It deserves some explanation. And it's simple as rain.
Consider this. A program has to do some things at the same time. Say, your program is printing "hello world!", each second, until somebody enters "hello, Mike", then, each second, it prints that string, waiting for John to change that in the future.
How do you write this the standard way? In your program, that basically prints "hello," you must create another branch that is waiting for user input.
You create two processes, one outputting those strings, and another one, waiting the user input. And, the only way to create a new process in UNIX was calling the system call fork(), like this:
ret = fork();
if(ret > 0) /* parent, continue waiting */
else /* child */
This scheme posed numerous problems. The user enters "Mike" but you have no simple way to pass that string to the parent process so that it'd be able to print that, because +each+ process has its own view of memory that isn't shared with the child.
When the processes are created by fork(), each one receives a copy of the memory existing at that moment, and if that memory really changes later, the mapping that was identical for those memory segments will be chaged at once (it's called a copy-on-write mechanism).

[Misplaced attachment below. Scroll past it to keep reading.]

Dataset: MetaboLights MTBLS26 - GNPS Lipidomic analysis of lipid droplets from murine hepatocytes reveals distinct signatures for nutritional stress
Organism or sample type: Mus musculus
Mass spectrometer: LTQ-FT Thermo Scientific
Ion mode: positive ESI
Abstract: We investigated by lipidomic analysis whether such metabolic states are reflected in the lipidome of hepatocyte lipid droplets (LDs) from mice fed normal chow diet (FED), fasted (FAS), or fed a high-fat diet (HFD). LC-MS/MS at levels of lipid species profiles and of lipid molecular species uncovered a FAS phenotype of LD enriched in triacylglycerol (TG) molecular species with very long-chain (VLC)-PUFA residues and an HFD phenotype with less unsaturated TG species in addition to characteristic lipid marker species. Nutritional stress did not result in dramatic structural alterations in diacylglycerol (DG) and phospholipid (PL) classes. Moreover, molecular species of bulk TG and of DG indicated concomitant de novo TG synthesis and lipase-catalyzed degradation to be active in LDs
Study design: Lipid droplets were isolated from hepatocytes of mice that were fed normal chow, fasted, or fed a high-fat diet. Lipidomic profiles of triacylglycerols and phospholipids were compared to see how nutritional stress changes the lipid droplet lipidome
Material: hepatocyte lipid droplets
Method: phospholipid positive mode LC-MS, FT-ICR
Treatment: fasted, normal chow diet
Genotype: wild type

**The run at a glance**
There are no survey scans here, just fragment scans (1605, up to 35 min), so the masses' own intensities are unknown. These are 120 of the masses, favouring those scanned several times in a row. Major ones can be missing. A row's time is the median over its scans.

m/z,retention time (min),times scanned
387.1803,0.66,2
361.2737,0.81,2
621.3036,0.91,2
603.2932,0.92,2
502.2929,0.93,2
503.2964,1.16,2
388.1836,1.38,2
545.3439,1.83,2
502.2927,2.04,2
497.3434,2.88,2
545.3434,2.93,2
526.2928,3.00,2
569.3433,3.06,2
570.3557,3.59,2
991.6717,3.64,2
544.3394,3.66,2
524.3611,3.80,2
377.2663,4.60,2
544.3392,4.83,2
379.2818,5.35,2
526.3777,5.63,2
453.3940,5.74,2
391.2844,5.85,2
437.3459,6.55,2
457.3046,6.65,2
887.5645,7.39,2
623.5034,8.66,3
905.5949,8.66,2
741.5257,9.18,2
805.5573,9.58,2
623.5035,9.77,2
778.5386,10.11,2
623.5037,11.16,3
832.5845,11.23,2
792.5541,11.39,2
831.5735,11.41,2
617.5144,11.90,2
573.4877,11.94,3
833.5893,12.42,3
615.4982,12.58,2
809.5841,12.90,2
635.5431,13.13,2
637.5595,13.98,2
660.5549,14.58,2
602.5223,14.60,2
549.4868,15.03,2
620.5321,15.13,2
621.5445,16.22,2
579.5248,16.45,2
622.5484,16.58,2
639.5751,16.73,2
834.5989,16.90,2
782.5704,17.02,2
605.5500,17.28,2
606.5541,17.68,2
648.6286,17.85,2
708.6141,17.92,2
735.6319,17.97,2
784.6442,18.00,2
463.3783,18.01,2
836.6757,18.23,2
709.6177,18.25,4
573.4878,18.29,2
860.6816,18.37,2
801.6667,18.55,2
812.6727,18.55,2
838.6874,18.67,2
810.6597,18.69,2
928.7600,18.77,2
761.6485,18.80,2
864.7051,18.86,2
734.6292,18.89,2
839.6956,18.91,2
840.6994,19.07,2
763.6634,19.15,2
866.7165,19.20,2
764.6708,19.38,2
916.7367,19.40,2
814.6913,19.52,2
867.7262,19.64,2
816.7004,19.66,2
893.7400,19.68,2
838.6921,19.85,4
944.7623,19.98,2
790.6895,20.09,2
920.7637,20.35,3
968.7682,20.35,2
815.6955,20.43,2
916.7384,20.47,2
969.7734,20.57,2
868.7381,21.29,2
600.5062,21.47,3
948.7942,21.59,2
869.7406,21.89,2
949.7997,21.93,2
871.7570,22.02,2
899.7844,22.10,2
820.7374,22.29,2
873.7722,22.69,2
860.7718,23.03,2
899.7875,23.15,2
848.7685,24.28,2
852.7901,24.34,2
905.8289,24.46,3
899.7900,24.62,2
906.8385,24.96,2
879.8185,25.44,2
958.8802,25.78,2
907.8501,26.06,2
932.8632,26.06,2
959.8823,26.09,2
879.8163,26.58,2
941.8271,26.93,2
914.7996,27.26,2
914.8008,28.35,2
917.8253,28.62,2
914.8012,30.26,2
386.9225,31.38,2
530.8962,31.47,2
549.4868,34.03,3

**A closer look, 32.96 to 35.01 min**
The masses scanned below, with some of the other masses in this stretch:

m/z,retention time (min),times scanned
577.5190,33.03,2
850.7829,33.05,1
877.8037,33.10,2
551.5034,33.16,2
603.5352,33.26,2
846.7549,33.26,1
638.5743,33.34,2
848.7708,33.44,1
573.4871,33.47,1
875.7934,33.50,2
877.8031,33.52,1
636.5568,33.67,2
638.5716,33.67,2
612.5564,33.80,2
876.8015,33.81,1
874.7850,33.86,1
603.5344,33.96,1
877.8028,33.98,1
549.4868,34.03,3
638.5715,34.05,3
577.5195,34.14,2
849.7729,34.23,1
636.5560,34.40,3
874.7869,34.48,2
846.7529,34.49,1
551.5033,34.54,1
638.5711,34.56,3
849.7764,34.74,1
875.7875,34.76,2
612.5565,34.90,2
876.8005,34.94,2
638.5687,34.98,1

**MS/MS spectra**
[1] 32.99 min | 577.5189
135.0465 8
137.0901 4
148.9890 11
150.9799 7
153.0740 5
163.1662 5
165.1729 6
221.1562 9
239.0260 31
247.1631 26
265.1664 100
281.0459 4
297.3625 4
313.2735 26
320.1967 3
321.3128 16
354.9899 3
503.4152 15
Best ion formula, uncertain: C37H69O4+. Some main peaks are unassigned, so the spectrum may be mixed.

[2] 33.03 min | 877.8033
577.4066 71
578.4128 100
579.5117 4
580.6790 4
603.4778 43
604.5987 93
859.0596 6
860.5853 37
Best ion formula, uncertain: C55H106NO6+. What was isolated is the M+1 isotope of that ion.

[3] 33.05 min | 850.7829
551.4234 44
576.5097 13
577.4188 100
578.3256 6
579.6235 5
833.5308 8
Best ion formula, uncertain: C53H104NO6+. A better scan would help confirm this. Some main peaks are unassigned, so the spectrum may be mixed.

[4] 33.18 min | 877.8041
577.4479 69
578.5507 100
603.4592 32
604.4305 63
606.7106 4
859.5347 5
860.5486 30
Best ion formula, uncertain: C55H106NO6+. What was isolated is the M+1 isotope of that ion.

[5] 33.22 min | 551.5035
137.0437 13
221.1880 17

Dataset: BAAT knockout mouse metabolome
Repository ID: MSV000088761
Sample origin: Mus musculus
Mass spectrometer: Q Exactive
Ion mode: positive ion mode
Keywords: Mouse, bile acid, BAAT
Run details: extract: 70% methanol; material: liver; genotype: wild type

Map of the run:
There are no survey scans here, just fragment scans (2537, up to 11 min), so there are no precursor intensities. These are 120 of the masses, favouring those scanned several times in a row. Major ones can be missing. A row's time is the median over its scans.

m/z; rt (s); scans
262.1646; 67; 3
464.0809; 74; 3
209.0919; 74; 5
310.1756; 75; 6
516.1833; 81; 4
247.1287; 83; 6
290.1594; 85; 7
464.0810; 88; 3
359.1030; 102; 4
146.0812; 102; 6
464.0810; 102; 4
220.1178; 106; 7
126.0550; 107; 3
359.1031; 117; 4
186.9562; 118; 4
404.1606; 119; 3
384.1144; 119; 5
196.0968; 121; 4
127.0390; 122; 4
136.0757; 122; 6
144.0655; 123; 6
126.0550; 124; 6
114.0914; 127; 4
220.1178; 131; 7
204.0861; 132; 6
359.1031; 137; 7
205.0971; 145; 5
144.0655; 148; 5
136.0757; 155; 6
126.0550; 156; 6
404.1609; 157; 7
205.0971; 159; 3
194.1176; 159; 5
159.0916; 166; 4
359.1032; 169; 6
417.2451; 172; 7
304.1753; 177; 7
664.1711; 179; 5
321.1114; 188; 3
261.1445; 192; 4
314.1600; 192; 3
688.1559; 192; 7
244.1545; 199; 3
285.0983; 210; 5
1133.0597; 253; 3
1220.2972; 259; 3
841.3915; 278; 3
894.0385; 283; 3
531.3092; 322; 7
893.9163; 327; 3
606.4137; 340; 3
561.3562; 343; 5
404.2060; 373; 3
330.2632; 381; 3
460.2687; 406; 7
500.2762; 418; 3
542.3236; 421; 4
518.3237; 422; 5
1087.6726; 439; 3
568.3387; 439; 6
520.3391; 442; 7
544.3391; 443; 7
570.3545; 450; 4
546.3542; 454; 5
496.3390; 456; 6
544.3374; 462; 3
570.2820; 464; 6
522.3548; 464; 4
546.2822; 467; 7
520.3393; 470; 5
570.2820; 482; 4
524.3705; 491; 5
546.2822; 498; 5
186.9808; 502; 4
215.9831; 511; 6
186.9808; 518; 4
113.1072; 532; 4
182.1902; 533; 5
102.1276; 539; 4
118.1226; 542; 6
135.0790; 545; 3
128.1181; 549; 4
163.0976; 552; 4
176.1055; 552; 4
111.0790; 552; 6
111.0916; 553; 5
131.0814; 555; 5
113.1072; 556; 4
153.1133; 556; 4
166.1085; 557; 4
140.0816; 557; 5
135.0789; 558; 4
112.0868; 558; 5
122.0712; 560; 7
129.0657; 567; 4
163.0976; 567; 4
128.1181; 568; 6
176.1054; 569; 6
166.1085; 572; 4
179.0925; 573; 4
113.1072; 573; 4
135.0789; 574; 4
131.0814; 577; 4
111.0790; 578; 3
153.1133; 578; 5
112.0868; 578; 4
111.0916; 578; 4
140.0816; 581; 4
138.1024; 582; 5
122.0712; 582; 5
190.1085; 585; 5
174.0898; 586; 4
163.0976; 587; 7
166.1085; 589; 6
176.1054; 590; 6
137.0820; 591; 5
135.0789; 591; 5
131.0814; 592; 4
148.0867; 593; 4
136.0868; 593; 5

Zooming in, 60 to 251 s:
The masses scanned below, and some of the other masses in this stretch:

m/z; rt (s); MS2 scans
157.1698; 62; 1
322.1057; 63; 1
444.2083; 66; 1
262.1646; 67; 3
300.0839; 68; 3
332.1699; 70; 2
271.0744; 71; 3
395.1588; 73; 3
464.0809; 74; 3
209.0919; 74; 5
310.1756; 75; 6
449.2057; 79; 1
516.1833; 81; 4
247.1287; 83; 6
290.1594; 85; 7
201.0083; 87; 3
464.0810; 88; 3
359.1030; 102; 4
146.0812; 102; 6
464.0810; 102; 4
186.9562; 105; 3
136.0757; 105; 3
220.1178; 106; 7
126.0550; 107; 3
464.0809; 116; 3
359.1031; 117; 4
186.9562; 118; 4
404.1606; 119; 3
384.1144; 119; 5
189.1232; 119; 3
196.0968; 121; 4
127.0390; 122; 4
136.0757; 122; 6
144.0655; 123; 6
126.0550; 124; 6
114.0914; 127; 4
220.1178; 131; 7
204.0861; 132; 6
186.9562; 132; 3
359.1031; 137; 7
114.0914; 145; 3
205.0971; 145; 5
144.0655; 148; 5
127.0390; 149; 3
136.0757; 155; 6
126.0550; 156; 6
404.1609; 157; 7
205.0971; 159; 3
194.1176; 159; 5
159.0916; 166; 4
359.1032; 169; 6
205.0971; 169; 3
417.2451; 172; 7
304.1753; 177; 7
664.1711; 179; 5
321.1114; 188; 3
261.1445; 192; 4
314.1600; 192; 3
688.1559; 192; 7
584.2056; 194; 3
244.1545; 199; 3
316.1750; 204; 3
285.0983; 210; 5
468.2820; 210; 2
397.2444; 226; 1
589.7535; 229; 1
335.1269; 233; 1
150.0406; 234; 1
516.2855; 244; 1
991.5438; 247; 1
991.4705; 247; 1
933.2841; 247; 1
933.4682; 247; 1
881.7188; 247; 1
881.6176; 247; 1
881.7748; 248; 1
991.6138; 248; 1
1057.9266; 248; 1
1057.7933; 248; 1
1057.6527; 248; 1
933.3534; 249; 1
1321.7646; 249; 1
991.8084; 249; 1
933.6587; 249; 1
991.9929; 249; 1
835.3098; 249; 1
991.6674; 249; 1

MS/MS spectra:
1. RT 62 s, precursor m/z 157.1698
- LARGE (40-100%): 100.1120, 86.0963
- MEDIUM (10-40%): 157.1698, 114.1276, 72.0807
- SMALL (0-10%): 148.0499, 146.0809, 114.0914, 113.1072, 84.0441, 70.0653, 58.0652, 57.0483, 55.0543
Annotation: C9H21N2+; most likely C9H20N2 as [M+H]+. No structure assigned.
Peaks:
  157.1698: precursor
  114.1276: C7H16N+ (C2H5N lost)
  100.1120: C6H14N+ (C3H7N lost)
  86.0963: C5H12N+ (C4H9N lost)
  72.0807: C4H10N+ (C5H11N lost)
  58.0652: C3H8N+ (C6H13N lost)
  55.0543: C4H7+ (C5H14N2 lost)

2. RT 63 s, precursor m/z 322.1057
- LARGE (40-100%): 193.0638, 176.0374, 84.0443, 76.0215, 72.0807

Another thingies to share between the child and the parent are, for example, opened file descriptors, descriptors of the shared memory, input/outpue stuff, etc., that also wouldn't survive after fork().
So. The very fork() call had to be alleviated, to include shared memory/signals etc. But how? This was the idea behind clone(). That call takes a flag indicating what exatly would you share with the child. For example, the memory, the signal handlers, etc. And if you call this with flag=0, this will be identical to fork(), up to the args they take. And when POSIX pthreads are created, that flag will reflect the attributes you have indicated in pthread_attr.
From the kernel point of view, there's no difference between the processes created such way, and no special semantics to differentiate the "processess". The kernel does not even know, what that "thread" is, it creates a new process, but it simply combines it as belogning to that process group that had the parent who called it, taking care what that process may do. So, you have different procesess (that share the same pid) combined in a process group each assigned with a different "TID" (that starts from PID of the parent).
Care to explain that clone() does exactly that. You may pass this whaterver you need (as the matter of fact, the old vfork() call will do). Are you going to share memory? Hanlers? You may tune everything, just be sure you don't clash with the pthreads library written right away around this very call.
An important thing, the kernel vesion is quite outrageous, it expects just 2 out of 4 parameters to be passed, the user stack, and options.